Voting Rights – HBCUs as Centers of Political Power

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HBCUs have always played a pivotal role in social justice issues, such as voting rights.

Xavier Buck, Ph.D.

In today’s climate, they are crucial to educating generations of new voters and serving as an information hub within the community. Journalist Kelly Wright, who moderated the panel, and three panelists discussed the vital role HBCU students have played and will need to play in ensuring voters can exercise their right to vote.  “To vote is the minimum thing you can do,” explained Dr. Jarvis Hall, political science professor at North Carolina Central University. “[Elected officials] count on you not participating.” HBCUs have been centers of political power for decades, and in turn, have been targets of political exclusion. Dr. Hall argued that HBCUs play a special role in raising student and community political consciousness, something Jayla Allen, a Prairie View A&M University alum and the lead plaintiff in a voter discrimination lawsuit in Waller County, TX, experienced herself.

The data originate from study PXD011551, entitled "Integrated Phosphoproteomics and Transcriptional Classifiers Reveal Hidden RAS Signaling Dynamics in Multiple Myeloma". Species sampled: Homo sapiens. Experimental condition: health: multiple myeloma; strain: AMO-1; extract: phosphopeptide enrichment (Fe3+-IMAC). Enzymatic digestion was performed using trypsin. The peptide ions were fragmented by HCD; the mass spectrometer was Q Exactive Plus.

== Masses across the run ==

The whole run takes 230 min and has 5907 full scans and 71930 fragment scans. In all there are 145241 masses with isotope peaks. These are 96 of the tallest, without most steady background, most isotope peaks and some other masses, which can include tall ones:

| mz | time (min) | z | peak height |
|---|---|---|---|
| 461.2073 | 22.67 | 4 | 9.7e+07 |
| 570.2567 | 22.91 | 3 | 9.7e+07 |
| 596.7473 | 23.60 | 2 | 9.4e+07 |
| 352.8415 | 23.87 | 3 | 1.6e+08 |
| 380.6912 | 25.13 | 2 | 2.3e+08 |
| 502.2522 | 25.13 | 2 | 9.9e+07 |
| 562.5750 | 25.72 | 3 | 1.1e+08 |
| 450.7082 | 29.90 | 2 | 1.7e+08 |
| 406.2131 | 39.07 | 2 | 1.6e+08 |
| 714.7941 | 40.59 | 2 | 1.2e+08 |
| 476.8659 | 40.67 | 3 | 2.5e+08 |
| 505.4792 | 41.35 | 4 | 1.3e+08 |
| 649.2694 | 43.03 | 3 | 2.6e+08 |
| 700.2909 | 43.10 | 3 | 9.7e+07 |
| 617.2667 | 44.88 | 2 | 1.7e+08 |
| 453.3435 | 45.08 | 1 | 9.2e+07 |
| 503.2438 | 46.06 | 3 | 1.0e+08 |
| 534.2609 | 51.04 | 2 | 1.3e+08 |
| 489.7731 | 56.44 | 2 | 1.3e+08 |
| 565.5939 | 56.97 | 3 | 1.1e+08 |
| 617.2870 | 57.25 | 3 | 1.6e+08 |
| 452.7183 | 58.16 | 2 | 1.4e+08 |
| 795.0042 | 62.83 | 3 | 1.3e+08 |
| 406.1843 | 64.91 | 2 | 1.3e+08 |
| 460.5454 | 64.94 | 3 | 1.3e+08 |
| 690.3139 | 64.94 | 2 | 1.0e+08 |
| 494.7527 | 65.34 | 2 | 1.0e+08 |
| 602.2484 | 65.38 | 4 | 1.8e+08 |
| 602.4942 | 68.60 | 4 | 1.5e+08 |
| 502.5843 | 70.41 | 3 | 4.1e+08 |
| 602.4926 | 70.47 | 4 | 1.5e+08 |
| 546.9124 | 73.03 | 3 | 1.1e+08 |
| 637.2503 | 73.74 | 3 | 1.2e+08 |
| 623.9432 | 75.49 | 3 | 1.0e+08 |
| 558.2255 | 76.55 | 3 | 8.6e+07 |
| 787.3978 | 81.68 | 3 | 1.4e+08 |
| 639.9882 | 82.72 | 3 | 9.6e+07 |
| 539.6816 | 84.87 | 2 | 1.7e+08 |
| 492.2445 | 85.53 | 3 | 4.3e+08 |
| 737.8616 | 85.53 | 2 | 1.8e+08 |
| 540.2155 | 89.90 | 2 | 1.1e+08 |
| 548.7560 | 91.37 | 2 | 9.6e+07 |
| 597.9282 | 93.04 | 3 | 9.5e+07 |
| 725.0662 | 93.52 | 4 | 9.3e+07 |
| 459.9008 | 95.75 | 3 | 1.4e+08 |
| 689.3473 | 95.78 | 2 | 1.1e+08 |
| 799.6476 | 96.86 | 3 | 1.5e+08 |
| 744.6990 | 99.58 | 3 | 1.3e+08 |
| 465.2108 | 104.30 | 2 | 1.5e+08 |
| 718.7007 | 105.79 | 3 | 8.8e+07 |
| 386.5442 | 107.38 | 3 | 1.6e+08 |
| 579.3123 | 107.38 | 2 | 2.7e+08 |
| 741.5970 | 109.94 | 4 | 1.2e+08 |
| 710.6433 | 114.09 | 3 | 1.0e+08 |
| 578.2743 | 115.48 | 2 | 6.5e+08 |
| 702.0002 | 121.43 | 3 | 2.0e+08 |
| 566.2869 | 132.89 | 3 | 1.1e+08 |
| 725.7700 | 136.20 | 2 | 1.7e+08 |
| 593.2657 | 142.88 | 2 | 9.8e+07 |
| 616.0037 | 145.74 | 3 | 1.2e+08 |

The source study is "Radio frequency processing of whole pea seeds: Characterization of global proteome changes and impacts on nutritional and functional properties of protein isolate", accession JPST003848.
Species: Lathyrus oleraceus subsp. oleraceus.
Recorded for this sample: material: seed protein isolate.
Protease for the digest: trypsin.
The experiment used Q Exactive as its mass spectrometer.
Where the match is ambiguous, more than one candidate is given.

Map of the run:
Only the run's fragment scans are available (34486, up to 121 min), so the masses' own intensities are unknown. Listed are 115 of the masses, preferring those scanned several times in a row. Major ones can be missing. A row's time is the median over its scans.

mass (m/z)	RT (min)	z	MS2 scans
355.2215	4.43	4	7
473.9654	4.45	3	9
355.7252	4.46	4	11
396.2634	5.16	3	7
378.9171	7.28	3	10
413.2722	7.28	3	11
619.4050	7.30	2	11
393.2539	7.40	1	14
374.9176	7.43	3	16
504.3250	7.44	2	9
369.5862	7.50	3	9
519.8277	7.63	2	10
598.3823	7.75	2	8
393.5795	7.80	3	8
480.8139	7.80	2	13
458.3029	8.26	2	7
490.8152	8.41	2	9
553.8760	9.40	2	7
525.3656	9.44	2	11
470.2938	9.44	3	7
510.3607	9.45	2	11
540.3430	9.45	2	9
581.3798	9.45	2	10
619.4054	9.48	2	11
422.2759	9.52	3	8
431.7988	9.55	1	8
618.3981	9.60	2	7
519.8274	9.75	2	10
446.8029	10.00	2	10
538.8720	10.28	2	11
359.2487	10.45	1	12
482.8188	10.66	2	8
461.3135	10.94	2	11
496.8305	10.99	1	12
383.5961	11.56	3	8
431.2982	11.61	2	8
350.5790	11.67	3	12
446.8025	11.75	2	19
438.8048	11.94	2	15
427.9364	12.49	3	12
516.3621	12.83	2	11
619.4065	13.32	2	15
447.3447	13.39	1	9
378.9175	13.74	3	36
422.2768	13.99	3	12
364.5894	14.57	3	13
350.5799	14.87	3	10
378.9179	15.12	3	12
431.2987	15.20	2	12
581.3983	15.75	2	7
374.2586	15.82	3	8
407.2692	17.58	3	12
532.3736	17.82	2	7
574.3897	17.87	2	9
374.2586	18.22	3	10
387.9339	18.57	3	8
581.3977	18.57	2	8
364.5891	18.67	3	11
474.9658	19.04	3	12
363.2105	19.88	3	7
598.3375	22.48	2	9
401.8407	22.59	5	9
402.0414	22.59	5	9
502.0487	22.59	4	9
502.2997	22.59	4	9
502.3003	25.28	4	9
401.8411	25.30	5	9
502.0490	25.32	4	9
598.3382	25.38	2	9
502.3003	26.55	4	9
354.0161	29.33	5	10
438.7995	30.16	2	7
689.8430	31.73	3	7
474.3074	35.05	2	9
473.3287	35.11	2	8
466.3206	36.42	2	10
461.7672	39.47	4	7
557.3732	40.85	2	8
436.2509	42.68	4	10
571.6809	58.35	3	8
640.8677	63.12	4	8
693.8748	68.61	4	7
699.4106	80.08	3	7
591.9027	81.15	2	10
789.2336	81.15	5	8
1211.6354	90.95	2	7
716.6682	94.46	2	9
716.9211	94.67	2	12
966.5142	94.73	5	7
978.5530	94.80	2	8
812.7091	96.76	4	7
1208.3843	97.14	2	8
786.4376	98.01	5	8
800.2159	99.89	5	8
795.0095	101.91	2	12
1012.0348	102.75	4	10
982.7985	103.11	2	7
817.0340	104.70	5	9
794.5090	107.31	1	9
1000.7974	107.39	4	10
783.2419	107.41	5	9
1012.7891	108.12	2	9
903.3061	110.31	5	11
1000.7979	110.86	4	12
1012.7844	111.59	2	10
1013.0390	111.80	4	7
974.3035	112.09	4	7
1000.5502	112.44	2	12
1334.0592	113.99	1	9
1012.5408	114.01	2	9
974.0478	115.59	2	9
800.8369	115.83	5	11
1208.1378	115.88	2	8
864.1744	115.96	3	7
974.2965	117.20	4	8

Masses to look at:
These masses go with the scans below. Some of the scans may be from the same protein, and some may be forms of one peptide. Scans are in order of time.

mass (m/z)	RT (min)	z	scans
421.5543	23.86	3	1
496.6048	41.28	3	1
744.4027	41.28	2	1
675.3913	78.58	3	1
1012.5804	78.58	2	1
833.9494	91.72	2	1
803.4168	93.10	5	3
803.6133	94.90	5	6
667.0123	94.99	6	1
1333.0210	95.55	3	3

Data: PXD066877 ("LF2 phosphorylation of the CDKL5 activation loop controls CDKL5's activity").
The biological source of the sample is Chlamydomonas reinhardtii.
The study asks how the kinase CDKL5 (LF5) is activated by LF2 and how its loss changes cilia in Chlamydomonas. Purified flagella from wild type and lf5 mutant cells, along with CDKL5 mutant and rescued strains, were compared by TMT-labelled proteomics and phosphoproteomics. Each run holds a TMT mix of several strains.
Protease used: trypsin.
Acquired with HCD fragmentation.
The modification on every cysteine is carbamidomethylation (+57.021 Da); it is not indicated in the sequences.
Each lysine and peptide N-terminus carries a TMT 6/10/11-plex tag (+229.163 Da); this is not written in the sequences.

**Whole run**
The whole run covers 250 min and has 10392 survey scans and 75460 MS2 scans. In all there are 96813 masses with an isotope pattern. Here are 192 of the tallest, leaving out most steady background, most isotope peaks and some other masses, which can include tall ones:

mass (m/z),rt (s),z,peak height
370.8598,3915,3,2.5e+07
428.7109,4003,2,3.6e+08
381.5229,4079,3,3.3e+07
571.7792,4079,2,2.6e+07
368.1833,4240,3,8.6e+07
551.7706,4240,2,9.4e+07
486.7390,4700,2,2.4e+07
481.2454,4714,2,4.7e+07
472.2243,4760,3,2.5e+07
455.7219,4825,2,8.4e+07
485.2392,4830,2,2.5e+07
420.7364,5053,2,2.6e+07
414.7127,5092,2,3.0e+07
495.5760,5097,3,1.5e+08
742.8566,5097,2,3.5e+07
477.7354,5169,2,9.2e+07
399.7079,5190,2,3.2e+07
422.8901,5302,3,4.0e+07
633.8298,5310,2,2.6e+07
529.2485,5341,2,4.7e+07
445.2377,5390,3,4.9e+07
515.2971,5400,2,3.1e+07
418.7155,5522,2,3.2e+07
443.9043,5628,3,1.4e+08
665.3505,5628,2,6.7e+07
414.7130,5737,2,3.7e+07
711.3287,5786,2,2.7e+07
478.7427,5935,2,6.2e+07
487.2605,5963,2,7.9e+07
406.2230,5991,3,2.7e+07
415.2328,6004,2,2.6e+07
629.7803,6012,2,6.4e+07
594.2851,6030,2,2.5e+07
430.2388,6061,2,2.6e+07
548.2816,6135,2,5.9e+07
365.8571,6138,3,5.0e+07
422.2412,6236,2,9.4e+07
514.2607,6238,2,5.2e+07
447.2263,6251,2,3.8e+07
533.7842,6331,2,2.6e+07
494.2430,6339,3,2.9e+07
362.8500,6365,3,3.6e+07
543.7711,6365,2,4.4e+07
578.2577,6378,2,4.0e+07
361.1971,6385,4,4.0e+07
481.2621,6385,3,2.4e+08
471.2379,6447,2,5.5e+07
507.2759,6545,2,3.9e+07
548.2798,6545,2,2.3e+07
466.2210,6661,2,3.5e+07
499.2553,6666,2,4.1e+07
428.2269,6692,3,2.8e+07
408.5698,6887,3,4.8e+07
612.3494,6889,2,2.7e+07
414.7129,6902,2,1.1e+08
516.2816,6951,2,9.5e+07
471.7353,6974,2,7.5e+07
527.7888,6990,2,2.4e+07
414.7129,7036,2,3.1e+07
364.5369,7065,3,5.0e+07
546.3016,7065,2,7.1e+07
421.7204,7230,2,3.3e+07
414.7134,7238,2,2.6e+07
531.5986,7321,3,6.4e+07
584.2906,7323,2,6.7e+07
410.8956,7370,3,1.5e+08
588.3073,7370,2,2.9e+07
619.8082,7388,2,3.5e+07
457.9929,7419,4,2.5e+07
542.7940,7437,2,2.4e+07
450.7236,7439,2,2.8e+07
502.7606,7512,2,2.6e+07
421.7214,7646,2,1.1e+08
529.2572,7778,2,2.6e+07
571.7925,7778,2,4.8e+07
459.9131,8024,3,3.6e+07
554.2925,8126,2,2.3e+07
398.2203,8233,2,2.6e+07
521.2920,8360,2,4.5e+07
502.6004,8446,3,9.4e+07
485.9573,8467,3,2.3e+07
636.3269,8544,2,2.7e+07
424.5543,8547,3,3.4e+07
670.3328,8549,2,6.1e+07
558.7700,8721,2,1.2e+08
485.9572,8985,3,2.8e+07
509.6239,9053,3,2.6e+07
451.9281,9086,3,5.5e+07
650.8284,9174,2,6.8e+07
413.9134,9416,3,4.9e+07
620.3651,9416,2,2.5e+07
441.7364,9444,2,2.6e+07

Allen shared that “HBCUs have been centers of political activity and power for decades” and it didn’t start when George Floyd and Breonna Taylor were murdered. While civil rights activism has a long history on PVAMU’s campus, it took on new energy in 2015 after the death of Sandra Bland in police custody in 2015. Allen’s alma mater responded by renaming University Drive to “Sandra Bland Parkway” in her honor. Allen and her peers responded to the unjust loss of Black lives with political action:holding the police accountable and protesting voter restrictions. “Students were on the forefront of protests and challenging their government,” she said. She also pointed out that “those four years [of college] are critical:” referring to how HBCUs prepare their students to be politically active.

Adding to Allen’s experiences, I argued there has been no greater example recently of how student organizing has led to conservative backlash than at North Carolina A&T University, located in Greensboro, NC. In 2016, North Carolina legislators were forced to redraw congressional districts after they were deemed unconstitutional due to racial gerrymandering. Legislators proposed splitting North Carolina A&T University’s campus into two districts that favored white, rural, and conservative constituents in areas adjacent to Greensboro, but students and Greensboro residents organized against these efforts, taking their case to the U.S. Supreme Court and preventing Black voter dilution. In response to their organizing efforts, Republican legislators gerrymandered the entire city of Greensboro, a majority Democratic city, into a majority Republican, white and rural district just a few years later.